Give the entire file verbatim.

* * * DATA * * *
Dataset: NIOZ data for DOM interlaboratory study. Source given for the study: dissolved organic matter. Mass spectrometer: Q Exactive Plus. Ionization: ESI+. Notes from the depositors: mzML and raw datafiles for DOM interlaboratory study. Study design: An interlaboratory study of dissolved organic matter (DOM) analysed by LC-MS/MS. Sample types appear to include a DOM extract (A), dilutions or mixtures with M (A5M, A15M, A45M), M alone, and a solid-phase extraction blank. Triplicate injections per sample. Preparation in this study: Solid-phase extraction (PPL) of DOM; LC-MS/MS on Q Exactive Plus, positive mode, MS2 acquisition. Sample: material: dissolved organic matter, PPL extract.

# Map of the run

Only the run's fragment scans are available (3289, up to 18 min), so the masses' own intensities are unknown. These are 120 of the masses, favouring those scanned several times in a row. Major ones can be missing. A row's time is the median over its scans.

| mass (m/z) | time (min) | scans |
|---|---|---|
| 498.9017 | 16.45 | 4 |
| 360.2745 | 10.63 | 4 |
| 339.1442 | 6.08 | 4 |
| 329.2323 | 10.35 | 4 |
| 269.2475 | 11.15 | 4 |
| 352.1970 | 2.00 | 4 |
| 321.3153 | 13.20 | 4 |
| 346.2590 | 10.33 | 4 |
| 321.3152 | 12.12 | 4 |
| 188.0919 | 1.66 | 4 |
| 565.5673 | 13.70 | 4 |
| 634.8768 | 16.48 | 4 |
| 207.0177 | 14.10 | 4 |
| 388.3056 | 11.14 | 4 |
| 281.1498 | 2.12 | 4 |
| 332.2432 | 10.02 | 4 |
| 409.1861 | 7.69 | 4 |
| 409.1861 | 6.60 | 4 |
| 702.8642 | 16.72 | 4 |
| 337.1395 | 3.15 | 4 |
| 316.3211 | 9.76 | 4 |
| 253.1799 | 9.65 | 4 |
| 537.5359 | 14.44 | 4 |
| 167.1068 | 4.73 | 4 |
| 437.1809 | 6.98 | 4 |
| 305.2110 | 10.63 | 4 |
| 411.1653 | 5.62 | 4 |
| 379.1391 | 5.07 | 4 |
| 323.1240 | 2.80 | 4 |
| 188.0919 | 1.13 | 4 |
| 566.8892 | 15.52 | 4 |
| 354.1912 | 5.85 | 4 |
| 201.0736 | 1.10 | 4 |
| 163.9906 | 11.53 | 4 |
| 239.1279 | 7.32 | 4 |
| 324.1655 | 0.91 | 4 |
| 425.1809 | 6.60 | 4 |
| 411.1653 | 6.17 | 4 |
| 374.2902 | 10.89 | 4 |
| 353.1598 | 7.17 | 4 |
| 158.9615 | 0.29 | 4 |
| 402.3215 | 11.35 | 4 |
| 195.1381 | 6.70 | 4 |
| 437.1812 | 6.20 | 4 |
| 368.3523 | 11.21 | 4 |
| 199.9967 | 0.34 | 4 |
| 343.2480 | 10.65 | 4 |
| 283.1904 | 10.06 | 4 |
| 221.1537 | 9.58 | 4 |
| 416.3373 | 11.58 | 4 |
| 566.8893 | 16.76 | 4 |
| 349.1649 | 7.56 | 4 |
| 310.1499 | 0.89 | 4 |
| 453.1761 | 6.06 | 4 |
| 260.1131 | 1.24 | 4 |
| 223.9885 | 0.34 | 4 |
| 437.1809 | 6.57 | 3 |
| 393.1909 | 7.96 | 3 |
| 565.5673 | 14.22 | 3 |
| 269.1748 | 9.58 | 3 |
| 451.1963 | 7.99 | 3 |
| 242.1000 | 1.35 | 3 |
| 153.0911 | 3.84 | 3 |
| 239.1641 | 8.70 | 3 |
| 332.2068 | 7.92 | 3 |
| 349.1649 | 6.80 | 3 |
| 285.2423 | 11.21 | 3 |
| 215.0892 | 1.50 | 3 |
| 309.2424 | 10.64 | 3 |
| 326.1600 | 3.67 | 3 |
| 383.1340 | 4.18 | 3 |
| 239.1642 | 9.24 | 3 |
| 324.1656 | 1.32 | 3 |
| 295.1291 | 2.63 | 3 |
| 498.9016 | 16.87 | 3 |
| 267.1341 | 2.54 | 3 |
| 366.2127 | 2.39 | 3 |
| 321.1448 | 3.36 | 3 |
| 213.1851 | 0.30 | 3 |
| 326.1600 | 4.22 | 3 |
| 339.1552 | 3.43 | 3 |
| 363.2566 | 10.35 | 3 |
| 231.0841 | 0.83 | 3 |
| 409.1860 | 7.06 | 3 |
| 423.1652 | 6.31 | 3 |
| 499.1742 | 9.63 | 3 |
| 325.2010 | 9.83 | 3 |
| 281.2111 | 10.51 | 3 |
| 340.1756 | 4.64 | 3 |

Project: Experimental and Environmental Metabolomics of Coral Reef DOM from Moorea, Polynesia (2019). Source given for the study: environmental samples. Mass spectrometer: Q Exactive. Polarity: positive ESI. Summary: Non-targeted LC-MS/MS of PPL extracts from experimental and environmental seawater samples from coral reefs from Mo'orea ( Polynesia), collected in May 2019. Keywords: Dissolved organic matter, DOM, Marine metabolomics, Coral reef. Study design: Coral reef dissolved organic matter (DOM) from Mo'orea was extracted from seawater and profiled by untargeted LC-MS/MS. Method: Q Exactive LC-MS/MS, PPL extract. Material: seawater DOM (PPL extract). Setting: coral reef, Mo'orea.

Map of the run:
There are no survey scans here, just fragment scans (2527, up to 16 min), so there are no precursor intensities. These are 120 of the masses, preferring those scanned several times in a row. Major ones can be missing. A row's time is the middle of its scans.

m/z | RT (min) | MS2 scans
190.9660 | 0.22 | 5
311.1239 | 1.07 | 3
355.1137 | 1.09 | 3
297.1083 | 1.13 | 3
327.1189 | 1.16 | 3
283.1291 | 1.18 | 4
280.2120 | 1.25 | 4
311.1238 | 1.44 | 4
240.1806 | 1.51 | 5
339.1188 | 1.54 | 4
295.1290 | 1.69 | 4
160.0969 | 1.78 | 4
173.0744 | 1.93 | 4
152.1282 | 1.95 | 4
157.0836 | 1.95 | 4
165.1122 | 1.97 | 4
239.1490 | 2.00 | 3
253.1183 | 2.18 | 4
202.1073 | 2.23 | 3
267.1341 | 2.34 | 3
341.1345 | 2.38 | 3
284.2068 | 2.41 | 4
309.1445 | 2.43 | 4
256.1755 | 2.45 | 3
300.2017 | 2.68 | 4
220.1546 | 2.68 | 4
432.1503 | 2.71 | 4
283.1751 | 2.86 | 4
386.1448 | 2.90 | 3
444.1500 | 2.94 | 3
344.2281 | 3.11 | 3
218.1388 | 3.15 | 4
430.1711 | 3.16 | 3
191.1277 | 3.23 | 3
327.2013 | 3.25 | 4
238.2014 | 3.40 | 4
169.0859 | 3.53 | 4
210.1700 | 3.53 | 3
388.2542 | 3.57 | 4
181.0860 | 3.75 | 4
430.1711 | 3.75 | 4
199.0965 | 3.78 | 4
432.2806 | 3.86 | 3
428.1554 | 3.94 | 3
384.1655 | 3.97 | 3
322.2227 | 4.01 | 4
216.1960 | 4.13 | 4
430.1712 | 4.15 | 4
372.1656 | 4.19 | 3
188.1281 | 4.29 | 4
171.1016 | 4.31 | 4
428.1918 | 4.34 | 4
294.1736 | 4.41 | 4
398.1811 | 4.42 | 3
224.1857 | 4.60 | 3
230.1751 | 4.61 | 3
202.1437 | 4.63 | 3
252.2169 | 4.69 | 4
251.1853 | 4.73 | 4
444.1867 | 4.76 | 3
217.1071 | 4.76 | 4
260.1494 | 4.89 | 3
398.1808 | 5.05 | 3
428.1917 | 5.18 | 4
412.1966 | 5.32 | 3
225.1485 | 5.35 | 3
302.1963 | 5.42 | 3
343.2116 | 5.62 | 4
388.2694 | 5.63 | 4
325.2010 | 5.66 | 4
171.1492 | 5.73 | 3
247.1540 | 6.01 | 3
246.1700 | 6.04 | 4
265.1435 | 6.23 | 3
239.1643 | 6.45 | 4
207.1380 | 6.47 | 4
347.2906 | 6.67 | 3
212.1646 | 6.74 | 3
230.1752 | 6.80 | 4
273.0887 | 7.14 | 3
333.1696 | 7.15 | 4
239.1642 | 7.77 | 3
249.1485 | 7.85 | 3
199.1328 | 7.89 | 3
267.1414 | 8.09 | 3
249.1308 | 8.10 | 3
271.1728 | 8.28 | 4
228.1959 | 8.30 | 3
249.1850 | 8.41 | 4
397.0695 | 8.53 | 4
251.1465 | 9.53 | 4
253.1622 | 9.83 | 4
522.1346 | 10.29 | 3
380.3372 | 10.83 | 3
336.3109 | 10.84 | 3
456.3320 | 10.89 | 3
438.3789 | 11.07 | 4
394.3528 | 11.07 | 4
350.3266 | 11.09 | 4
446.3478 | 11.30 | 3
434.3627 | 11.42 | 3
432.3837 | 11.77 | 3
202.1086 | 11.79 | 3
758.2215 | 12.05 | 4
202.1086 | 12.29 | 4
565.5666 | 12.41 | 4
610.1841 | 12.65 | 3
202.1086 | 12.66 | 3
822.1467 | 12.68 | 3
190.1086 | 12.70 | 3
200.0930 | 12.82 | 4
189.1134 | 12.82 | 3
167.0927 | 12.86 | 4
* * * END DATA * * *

Dataset: NIOZ data for DOM interlaboratory study. Source given for the study: dissolved organic matter. Mass spectrometer: Q Exactive Plus. Ionization: ESI+. Notes from the depositors: mzML and raw datafiles for DOM interlaboratory study. Study design: An interlaboratory study of dissolved organic matter (DOM) analysed by LC-MS/MS. Sample types appear to include a DOM extract (A), dilutions or mixtures with M (A5M, A15M, A45M), M alone, and a solid-phase extraction blank. Triplicate injections per sample. Preparation in this study: Solid-phase extraction (PPL) of DOM; LC-MS/MS on Q Exactive Plus, positive mode, MS2 acquisition. Sample: material: dissolved organic matter, PPL extract.

# Map of the run

Only the run's fragment scans are available (3289, up to 18 min), so the masses' own intensities are unknown. These are 120 of the masses, favouring those scanned several times in a row. Major ones can be missing. A row's time is the median over its scans.

| mass (m/z) | time (min) | scans |
|---|---|---|
| 498.9017 | 16.45 | 4 |
| 360.2745 | 10.63 | 4 |
| 339.1442 | 6.08 | 4 |
| 329.2323 | 10.35 | 4 |
| 269.2475 | 11.15 | 4 |
| 352.1970 | 2.00 | 4 |
| 321.3153 | 13.20 | 4 |
| 346.2590 | 10.33 | 4 |
| 321.3152 | 12.12 | 4 |
| 188.0919 | 1.66 | 4 |
| 565.5673 | 13.70 | 4 |
| 634.8768 | 16.48 | 4 |
| 207.0177 | 14.10 | 4 |
| 388.3056 | 11.14 | 4 |
| 281.1498 | 2.12 | 4 |
| 332.2432 | 10.02 | 4 |
| 409.1861 | 7.69 | 4 |
| 409.1861 | 6.60 | 4 |
| 702.8642 | 16.72 | 4 |
| 337.1395 | 3.15 | 4 |
| 316.3211 | 9.76 | 4 |
| 253.1799 | 9.65 | 4 |
| 537.5359 | 14.44 | 4 |
| 167.1068 | 4.73 | 4 |
| 437.1809 | 6.98 | 4 |
| 305.2110 | 10.63 | 4 |
| 411.1653 | 5.62 | 4 |
| 379.1391 | 5.07 | 4 |
| 323.1240 | 2.80 | 4 |
| 188.0919 | 1.13 | 4 |
| 566.8892 | 15.52 | 4 |
| 354.1912 | 5.85 | 4 |
| 201.0736 | 1.10 | 4 |
| 163.9906 | 11.53 | 4 |
| 239.1279 | 7.32 | 4 |
| 324.1655 | 0.91 | 4 |
| 425.1809 | 6.60 | 4 |
| 411.1653 | 6.17 | 4 |
| 374.2902 | 10.89 | 4 |
| 353.1598 | 7.17 | 4 |
| 158.9615 | 0.29 | 4 |
| 402.3215 | 11.35 | 4 |
| 195.1381 | 6.70 | 4 |
| 437.1812 | 6.20 | 4 |
| 368.3523 | 11.21 | 4 |
| 199.9967 | 0.34 | 4 |
| 343.2480 | 10.65 | 4 |
| 283.1904 | 10.06 | 4 |
| 221.1537 | 9.58 | 4 |
| 416.3373 | 11.58 | 4 |
| 566.8893 | 16.76 | 4 |
| 349.1649 | 7.56 | 4 |
| 310.1499 | 0.89 | 4 |
| 453.1761 | 6.06 | 4 |
| 260.1131 | 1.24 | 4 |
| 223.9885 | 0.34 | 4 |
| 437.1809 | 6.57 | 3 |
| 393.1909 | 7.96 | 3 |
| 565.5673 | 14.22 | 3 |
| 269.1748 | 9.58 | 3 |
| 451.1963 | 7.99 | 3 |
| 242.1000 | 1.35 | 3 |
| 153.0911 | 3.84 | 3 |
| 239.1641 | 8.70 | 3 |
| 332.2068 | 7.92 | 3 |
| 349.1649 | 6.80 | 3 |
| 285.2423 | 11.21 | 3 |
| 215.0892 | 1.50 | 3 |
| 309.2424 | 10.64 | 3 |
| 326.1600 | 3.67 | 3 |
| 383.1340 | 4.18 | 3 |
| 239.1642 | 9.24 | 3 |
| 324.1656 | 1.32 | 3 |
| 295.1291 | 2.63 | 3 |
| 498.9016 | 16.87 | 3 |
| 267.1341 | 2.54 | 3 |
| 366.2127 | 2.39 | 3 |
| 321.1448 | 3.36 | 3 |
| 213.1851 | 0.30 | 3 |
| 326.1600 | 4.22 | 3 |
| 339.1552 | 3.43 | 3 |
| 363.2566 | 10.35 | 3 |
| 231.0841 | 0.83 | 3 |
| 409.1860 | 7.06 | 3 |
| 423.1652 | 6.31 | 3 |
| 499.1742 | 9.63 | 3 |
| 325.2010 | 9.83 | 3 |
| 281.2111 | 10.51 | 3 |
| 340.1756 | 4.64 | 3 |

Project: Experimental and Environmental Metabolomics of Coral Reef DOM from Moorea, Polynesia (2019). Source given for the study: environmental samples. Mass spectrometer: Q Exactive. Polarity: positive ESI. Summary: Non-targeted LC-MS/MS of PPL extracts from experimental and environmental seawater samples from coral reefs from Mo'orea ( Polynesia), collected in May 2019. Keywords: Dissolved organic matter, DOM, Marine metabolomics, Coral reef. Study design: Coral reef dissolved organic matter (DOM) from Mo'orea was extracted from seawater and profiled by untargeted LC-MS/MS. Method: Q Exactive LC-MS/MS, PPL extract. Material: seawater DOM (PPL extract). Setting: coral reef, Mo'orea.

Map of the run:
There are no survey scans here, just fragment scans (2527, up to 16 min), so there are no precursor intensities. These are 120 of the masses, preferring those scanned several times in a row. Major ones can be missing. A row's time is the middle of its scans.

m/z | RT (min) | MS2 scans
190.9660 | 0.22 | 5
311.1239 | 1.07 | 3
355.1137 | 1.09 | 3
297.1083 | 1.13 | 3
327.1189 | 1.16 | 3
283.1291 | 1.18 | 4
280.2120 | 1.25 | 4
311.1238 | 1.44 | 4
240.1806 | 1.51 | 5
339.1188 | 1.54 | 4
295.1290 | 1.69 | 4
160.0969 | 1.78 | 4
173.0744 | 1.93 | 4
152.1282 | 1.95 | 4
157.0836 | 1.95 | 4
165.1122 | 1.97 | 4
239.1490 | 2.00 | 3
253.1183 | 2.18 | 4
202.1073 | 2.23 | 3
267.1341 | 2.34 | 3
341.1345 | 2.38 | 3
284.2068 | 2.41 | 4
309.1445 | 2.43 | 4
256.1755 | 2.45 | 3
300.2017 | 2.68 | 4
220.1546 | 2.68 | 4
432.1503 | 2.71 | 4
283.1751 | 2.86 | 4
386.1448 | 2.90 | 3
444.1500 | 2.94 | 3
344.2281 | 3.11 | 3
218.1388 | 3.15 | 4
430.1711 | 3.16 | 3
191.1277 | 3.23 | 3
327.2013 | 3.25 | 4
238.2014 | 3.40 | 4
169.0859 | 3.53 | 4
210.1700 | 3.53 | 3
388.2542 | 3.57 | 4
181.0860 | 3.75 | 4
430.1711 | 3.75 | 4
199.0965 | 3.78 | 4
432.2806 | 3.86 | 3
428.1554 | 3.94 | 3
384.1655 | 3.97 | 3
322.2227 | 4.01 | 4
216.1960 | 4.13 | 4
430.1712 | 4.15 | 4
372.1656 | 4.19 | 3
188.1281 | 4.29 | 4
171.1016 | 4.31 | 4
428.1918 | 4.34 | 4
294.1736 | 4.41 | 4
398.1811 | 4.42 | 3
224.1857 | 4.60 | 3
230.1751 | 4.61 | 3
202.1437 | 4.63 | 3
252.2169 | 4.69 | 4
251.1853 | 4.73 | 4
444.1867 | 4.76 | 3
217.1071 | 4.76 | 4
260.1494 | 4.89 | 3
398.1808 | 5.05 | 3
428.1917 | 5.18 | 4
412.1966 | 5.32 | 3
225.1485 | 5.35 | 3
302.1963 | 5.42 | 3
343.2116 | 5.62 | 4
388.2694 | 5.63 | 4
325.2010 | 5.66 | 4
171.1492 | 5.73 | 3
247.1540 | 6.01 | 3
246.1700 | 6.04 | 4
265.1435 | 6.23 | 3
239.1643 | 6.45 | 4
207.1380 | 6.47 | 4
347.2906 | 6.67 | 3
212.1646 | 6.74 | 3
230.1752 | 6.80 | 4
273.0887 | 7.14 | 3
333.1696 | 7.15 | 4
239.1642 | 7.77 | 3
249.1485 | 7.85 | 3
199.1328 | 7.89 | 3
267.1414 | 8.09 | 3
249.1308 | 8.10 | 3
271.1728 | 8.28 | 4
228.1959 | 8.30 | 3
249.1850 | 8.41 | 4
397.0695 | 8.53 | 4
251.1465 | 9.53 | 4
253.1622 | 9.83 | 4
522.1346 | 10.29 | 3
380.3372 | 10.83 | 3
336.3109 | 10.84 | 3
456.3320 | 10.89 | 3
438.3789 | 11.07 | 4
394.3528 | 11.07 | 4
350.3266 | 11.09 | 4
446.3478 | 11.30 | 3
434.3627 | 11.42 | 3
432.3837 | 11.77 | 3
202.1086 | 11.79 | 3
758.2215 | 12.05 | 4
202.1086 | 12.29 | 4
565.5666 | 12.41 | 4
610.1841 | 12.65 | 3
202.1086 | 12.66 | 3
822.1467 | 12.68 | 3
190.1086 | 12.70 | 3
200.0930 | 12.82 | 4
189.1134 | 12.82 | 3
167.0927 | 12.86 | 4